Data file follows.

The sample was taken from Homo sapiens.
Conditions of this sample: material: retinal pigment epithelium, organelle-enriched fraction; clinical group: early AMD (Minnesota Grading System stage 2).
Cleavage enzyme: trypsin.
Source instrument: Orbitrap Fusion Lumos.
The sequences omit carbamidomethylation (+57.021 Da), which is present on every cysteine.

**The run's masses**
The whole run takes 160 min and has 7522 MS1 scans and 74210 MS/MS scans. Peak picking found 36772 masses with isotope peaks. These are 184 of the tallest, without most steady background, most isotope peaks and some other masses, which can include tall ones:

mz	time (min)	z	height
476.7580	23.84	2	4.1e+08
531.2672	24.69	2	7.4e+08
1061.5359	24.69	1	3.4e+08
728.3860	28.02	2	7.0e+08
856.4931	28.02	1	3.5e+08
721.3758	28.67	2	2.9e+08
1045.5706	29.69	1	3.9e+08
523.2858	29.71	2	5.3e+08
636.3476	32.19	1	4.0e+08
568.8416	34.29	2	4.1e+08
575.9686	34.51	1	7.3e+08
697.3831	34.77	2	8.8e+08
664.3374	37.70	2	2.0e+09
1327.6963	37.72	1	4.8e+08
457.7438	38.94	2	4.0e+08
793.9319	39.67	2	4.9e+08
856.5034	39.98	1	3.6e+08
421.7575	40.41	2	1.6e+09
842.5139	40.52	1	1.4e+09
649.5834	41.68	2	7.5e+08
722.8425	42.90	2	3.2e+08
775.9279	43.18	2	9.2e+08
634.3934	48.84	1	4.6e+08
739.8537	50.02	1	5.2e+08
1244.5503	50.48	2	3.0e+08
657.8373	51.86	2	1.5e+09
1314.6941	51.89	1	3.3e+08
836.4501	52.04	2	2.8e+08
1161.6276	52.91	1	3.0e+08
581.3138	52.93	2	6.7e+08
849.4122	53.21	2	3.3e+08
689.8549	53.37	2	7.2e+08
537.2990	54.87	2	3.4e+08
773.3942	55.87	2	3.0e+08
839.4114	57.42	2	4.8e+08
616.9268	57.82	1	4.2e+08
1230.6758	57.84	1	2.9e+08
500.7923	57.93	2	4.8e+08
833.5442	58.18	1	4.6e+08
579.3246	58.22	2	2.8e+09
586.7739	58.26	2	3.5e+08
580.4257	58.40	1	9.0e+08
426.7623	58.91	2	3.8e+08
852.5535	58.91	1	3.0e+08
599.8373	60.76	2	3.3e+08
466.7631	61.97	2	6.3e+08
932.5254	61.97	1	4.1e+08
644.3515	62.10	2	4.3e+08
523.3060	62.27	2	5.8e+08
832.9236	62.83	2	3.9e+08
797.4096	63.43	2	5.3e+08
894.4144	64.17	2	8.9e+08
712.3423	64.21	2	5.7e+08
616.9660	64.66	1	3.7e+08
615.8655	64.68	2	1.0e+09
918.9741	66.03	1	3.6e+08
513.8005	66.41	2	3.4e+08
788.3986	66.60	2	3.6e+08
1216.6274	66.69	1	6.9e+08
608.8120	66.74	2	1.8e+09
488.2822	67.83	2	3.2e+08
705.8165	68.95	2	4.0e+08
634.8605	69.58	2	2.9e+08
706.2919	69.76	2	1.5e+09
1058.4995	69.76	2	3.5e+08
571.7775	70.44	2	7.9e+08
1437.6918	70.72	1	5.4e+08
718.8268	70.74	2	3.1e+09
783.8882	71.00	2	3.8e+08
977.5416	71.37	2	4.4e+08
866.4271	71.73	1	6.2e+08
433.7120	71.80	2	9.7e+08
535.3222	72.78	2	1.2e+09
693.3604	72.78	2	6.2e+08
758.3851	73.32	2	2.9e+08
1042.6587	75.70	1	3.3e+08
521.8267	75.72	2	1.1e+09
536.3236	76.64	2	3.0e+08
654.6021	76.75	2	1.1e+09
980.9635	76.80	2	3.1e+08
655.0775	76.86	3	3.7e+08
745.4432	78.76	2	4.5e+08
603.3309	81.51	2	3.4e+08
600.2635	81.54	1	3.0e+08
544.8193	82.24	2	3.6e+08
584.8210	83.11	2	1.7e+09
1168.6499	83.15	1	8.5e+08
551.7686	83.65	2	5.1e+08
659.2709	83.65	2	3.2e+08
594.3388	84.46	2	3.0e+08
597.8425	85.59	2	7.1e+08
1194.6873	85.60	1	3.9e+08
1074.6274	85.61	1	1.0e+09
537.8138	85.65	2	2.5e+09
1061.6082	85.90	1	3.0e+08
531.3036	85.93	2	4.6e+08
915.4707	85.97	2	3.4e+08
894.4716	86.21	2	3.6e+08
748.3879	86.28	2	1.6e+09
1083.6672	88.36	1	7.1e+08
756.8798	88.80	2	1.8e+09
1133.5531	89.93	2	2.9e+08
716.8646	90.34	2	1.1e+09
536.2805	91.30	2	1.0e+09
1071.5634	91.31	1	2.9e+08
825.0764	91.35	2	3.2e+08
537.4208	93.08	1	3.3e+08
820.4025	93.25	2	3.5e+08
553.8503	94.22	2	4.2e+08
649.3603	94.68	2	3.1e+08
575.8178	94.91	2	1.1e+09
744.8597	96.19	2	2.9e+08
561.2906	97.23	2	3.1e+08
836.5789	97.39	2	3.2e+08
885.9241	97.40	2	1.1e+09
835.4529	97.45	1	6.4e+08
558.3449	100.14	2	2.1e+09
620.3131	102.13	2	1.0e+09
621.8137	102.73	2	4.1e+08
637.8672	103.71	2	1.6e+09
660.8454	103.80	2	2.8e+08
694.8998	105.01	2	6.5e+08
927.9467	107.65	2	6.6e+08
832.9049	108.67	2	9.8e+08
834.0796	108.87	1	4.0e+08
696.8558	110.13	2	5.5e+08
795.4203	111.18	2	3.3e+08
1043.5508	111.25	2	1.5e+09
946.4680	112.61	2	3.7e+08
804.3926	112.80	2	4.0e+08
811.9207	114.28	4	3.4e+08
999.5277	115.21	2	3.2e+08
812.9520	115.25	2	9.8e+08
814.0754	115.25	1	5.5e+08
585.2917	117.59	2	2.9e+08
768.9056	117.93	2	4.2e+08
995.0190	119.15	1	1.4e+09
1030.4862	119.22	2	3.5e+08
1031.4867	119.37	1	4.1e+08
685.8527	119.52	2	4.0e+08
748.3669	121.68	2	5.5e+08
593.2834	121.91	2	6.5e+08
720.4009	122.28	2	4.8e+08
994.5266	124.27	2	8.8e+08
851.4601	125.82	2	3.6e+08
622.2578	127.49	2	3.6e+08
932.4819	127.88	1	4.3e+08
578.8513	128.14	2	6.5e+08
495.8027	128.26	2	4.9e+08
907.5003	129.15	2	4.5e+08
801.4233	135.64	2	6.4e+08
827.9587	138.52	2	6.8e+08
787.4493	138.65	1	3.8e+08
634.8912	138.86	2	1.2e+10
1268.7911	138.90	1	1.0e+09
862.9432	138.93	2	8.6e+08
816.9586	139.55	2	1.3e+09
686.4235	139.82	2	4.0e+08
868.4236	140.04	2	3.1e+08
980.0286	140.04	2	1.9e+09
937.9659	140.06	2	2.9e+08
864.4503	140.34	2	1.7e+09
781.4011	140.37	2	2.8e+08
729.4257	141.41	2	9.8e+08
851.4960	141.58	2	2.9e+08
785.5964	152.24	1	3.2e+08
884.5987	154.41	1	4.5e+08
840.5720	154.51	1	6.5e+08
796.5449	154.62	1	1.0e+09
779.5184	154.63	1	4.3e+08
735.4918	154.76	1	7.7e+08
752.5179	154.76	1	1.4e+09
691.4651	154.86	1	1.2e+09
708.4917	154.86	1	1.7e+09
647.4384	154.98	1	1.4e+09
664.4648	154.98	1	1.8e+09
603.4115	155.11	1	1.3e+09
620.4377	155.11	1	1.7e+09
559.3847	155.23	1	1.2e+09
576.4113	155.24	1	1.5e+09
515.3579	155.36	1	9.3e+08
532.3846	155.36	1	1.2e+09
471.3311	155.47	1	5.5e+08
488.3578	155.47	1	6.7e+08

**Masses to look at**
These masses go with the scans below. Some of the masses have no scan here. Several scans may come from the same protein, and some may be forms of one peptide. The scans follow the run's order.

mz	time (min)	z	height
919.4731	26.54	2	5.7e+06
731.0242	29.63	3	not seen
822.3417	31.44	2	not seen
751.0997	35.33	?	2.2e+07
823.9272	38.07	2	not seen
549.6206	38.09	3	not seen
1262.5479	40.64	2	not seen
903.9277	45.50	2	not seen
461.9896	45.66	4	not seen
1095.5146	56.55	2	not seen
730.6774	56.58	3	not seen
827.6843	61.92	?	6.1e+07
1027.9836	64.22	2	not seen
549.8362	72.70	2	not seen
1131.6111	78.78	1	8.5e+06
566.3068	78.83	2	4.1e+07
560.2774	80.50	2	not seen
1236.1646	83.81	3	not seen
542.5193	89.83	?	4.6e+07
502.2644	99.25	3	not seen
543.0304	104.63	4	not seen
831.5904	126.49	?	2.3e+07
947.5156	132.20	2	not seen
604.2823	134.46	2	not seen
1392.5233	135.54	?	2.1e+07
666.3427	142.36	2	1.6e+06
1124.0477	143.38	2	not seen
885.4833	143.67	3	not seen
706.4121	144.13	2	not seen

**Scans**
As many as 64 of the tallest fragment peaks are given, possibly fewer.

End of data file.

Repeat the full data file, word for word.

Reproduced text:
The sample was taken from Homo sapiens.
Conditions of this sample: material: retinal pigment epithelium, organelle-enriched fraction; clinical group: early AMD (Minnesota Grading System stage 2).
Cleavage enzyme: trypsin.
Source instrument: Orbitrap Fusion Lumos.
The sequences omit carbamidomethylation (+57.021 Da), which is present on every cysteine.

**The run's masses**
The whole run takes 160 min and has 7522 MS1 scans and 74210 MS/MS scans. Peak picking found 36772 masses with isotope peaks. These are 184 of the tallest, without most steady background, most isotope peaks and some other masses, which can include tall ones:

mz	time (min)	z	height
476.7580	23.84	2	4.1e+08
531.2672	24.69	2	7.4e+08
1061.5359	24.69	1	3.4e+08
728.3860	28.02	2	7.0e+08
856.4931	28.02	1	3.5e+08
721.3758	28.67	2	2.9e+08
1045.5706	29.69	1	3.9e+08
523.2858	29.71	2	5.3e+08
636.3476	32.19	1	4.0e+08
568.8416	34.29	2	4.1e+08
575.9686	34.51	1	7.3e+08
697.3831	34.77	2	8.8e+08
664.3374	37.70	2	2.0e+09
1327.6963	37.72	1	4.8e+08
457.7438	38.94	2	4.0e+08
793.9319	39.67	2	4.9e+08
856.5034	39.98	1	3.6e+08
421.7575	40.41	2	1.6e+09
842.5139	40.52	1	1.4e+09
649.5834	41.68	2	7.5e+08
722.8425	42.90	2	3.2e+08
775.9279	43.18	2	9.2e+08
634.3934	48.84	1	4.6e+08
739.8537	50.02	1	5.2e+08
1244.5503	50.48	2	3.0e+08
657.8373	51.86	2	1.5e+09
1314.6941	51.89	1	3.3e+08
836.4501	52.04	2	2.8e+08
1161.6276	52.91	1	3.0e+08
581.3138	52.93	2	6.7e+08
849.4122	53.21	2	3.3e+08
689.8549	53.37	2	7.2e+08
537.2990	54.87	2	3.4e+08
773.3942	55.87	2	3.0e+08
839.4114	57.42	2	4.8e+08
616.9268	57.82	1	4.2e+08
1230.6758	57.84	1	2.9e+08
500.7923	57.93	2	4.8e+08
833.5442	58.18	1	4.6e+08
579.3246	58.22	2	2.8e+09
586.7739	58.26	2	3.5e+08
580.4257	58.40	1	9.0e+08
426.7623	58.91	2	3.8e+08
852.5535	58.91	1	3.0e+08
599.8373	60.76	2	3.3e+08
466.7631	61.97	2	6.3e+08
932.5254	61.97	1	4.1e+08
644.3515	62.10	2	4.3e+08
523.3060	62.27	2	5.8e+08
832.9236	62.83	2	3.9e+08
797.4096	63.43	2	5.3e+08
894.4144	64.17	2	8.9e+08
712.3423	64.21	2	5.7e+08
616.9660	64.66	1	3.7e+08
615.8655	64.68	2	1.0e+09
918.9741	66.03	1	3.6e+08
513.8005	66.41	2	3.4e+08
788.3986	66.60	2	3.6e+08
1216.6274	66.69	1	6.9e+08
608.8120	66.74	2	1.8e+09
488.2822	67.83	2	3.2e+08
705.8165	68.95	2	4.0e+08
634.8605	69.58	2	2.9e+08
706.2919	69.76	2	1.5e+09
1058.4995	69.76	2	3.5e+08
571.7775	70.44	2	7.9e+08
1437.6918	70.72	1	5.4e+08
718.8268	70.74	2	3.1e+09
783.8882	71.00	2	3.8e+08
977.5416	71.37	2	4.4e+08
866.4271	71.73	1	6.2e+08
433.7120	71.80	2	9.7e+08
535.3222	72.78	2	1.2e+09
693.3604	72.78	2	6.2e+08
758.3851	73.32	2	2.9e+08
1042.6587	75.70	1	3.3e+08
521.8267	75.72	2	1.1e+09
536.3236	76.64	2	3.0e+08
654.6021	76.75	2	1.1e+09
980.9635	76.80	2	3.1e+08
655.0775	76.86	3	3.7e+08
745.4432	78.76	2	4.5e+08
603.3309	81.51	2	3.4e+08
600.2635	81.54	1	3.0e+08
544.8193	82.24	2	3.6e+08
584.8210	83.11	2	1.7e+09
1168.6499	83.15	1	8.5e+08
551.7686	83.65	2	5.1e+08
659.2709	83.65	2	3.2e+08
594.3388	84.46	2	3.0e+08
597.8425	85.59	2	7.1e+08
1194.6873	85.60	1	3.9e+08
1074.6274	85.61	1	1.0e+09
537.8138	85.65	2	2.5e+09
1061.6082	85.90	1	3.0e+08
531.3036	85.93	2	4.6e+08
915.4707	85.97	2	3.4e+08
894.4716	86.21	2	3.6e+08
748.3879	86.28	2	1.6e+09
1083.6672	88.36	1	7.1e+08
756.8798	88.80	2	1.8e+09
1133.5531	89.93	2	2.9e+08
716.8646	90.34	2	1.1e+09
536.2805	91.30	2	1.0e+09
1071.5634	91.31	1	2.9e+08
825.0764	91.35	2	3.2e+08
537.4208	93.08	1	3.3e+08
820.4025	93.25	2	3.5e+08
553.8503	94.22	2	4.2e+08
649.3603	94.68	2	3.1e+08
575.8178	94.91	2	1.1e+09
744.8597	96.19	2	2.9e+08
561.2906	97.23	2	3.1e+08
836.5789	97.39	2	3.2e+08
885.9241	97.40	2	1.1e+09
835.4529	97.45	1	6.4e+08
558.3449	100.14	2	2.1e+09
620.3131	102.13	2	1.0e+09
621.8137	102.73	2	4.1e+08
637.8672	103.71	2	1.6e+09
660.8454	103.80	2	2.8e+08
694.8998	105.01	2	6.5e+08
927.9467	107.65	2	6.6e+08
832.9049	108.67	2	9.8e+08
834.0796	108.87	1	4.0e+08
696.8558	110.13	2	5.5e+08
795.4203	111.18	2	3.3e+08
1043.5508	111.25	2	1.5e+09
946.4680	112.61	2	3.7e+08
804.3926	112.80	2	4.0e+08
811.9207	114.28	4	3.4e+08
999.5277	115.21	2	3.2e+08
812.9520	115.25	2	9.8e+08
814.0754	115.25	1	5.5e+08
585.2917	117.59	2	2.9e+08
768.9056	117.93	2	4.2e+08
995.0190	119.15	1	1.4e+09
1030.4862	119.22	2	3.5e+08
1031.4867	119.37	1	4.1e+08
685.8527	119.52	2	4.0e+08
748.3669	121.68	2	5.5e+08
593.2834	121.91	2	6.5e+08
720.4009	122.28	2	4.8e+08
994.5266	124.27	2	8.8e+08
851.4601	125.82	2	3.6e+08
622.2578	127.49	2	3.6e+08
932.4819	127.88	1	4.3e+08
578.8513	128.14	2	6.5e+08
495.8027	128.26	2	4.9e+08
907.5003	129.15	2	4.5e+08
801.4233	135.64	2	6.4e+08
827.9587	138.52	2	6.8e+08
787.4493	138.65	1	3.8e+08
634.8912	138.86	2	1.2e+10
1268.7911	138.90	1	1.0e+09
862.9432	138.93	2	8.6e+08
816.9586	139.55	2	1.3e+09
686.4235	139.82	2	4.0e+08
868.4236	140.04	2	3.1e+08
980.0286	140.04	2	1.9e+09
937.9659	140.06	2	2.9e+08
864.4503	140.34	2	1.7e+09
781.4011	140.37	2	2.8e+08
729.4257	141.41	2	9.8e+08
851.4960	141.58	2	2.9e+08
785.5964	152.24	1	3.2e+08
884.5987	154.41	1	4.5e+08
840.5720	154.51	1	6.5e+08
796.5449	154.62	1	1.0e+09
779.5184	154.63	1	4.3e+08
735.4918	154.76	1	7.7e+08
752.5179	154.76	1	1.4e+09
691.4651	154.86	1	1.2e+09
708.4917	154.86	1	1.7e+09
647.4384	154.98	1	1.4e+09
664.4648	154.98	1	1.8e+09
603.4115	155.11	1	1.3e+09
620.4377	155.11	1	1.7e+09
559.3847	155.23	1	1.2e+09
576.4113	155.24	1	1.5e+09
515.3579	155.36	1	9.3e+08
532.3846	155.36	1	1.2e+09
471.3311	155.47	1	5.5e+08
488.3578	155.47	1	6.7e+08

**Masses to look at**
These masses go with the scans below. Some of the masses have no scan here. Several scans may come from the same protein, and some may be forms of one peptide. The scans follow the run's order.

mz	time (min)	z	height
919.4731	26.54	2	5.7e+06
731.0242	29.63	3	not seen
822.3417	31.44	2	not seen
751.0997	35.33	?	2.2e+07
823.9272	38.07	2	not seen
549.6206	38.09	3	not seen
1262.5479	40.64	2	not seen
903.9277	45.50	2	not seen
461.9896	45.66	4	not seen
1095.5146	56.55	2	not seen
730.6774	56.58	3	not seen
827.6843	61.92	?	6.1e+07
1027.9836	64.22	2	not seen
549.8362	72.70	2	not seen
1131.6111	78.78	1	8.5e+06
566.3068	78.83	2	4.1e+07
560.2774	80.50	2	not seen
1236.1646	83.81	3	not seen
542.5193	89.83	?	4.6e+07
502.2644	99.25	3	not seen
543.0304	104.63	4	not seen
831.5904	126.49	?	2.3e+07
947.5156	132.20	2	not seen
604.2823	134.46	2	not seen
1392.5233	135.54	?	2.1e+07
666.3427	142.36	2	1.6e+06
1124.0477	143.38	2	not seen
885.4833	143.67	3	not seen
706.4121	144.13	2	not seen

**Scans**
As many as 64 of the tallest fragment peaks are given, possibly fewer.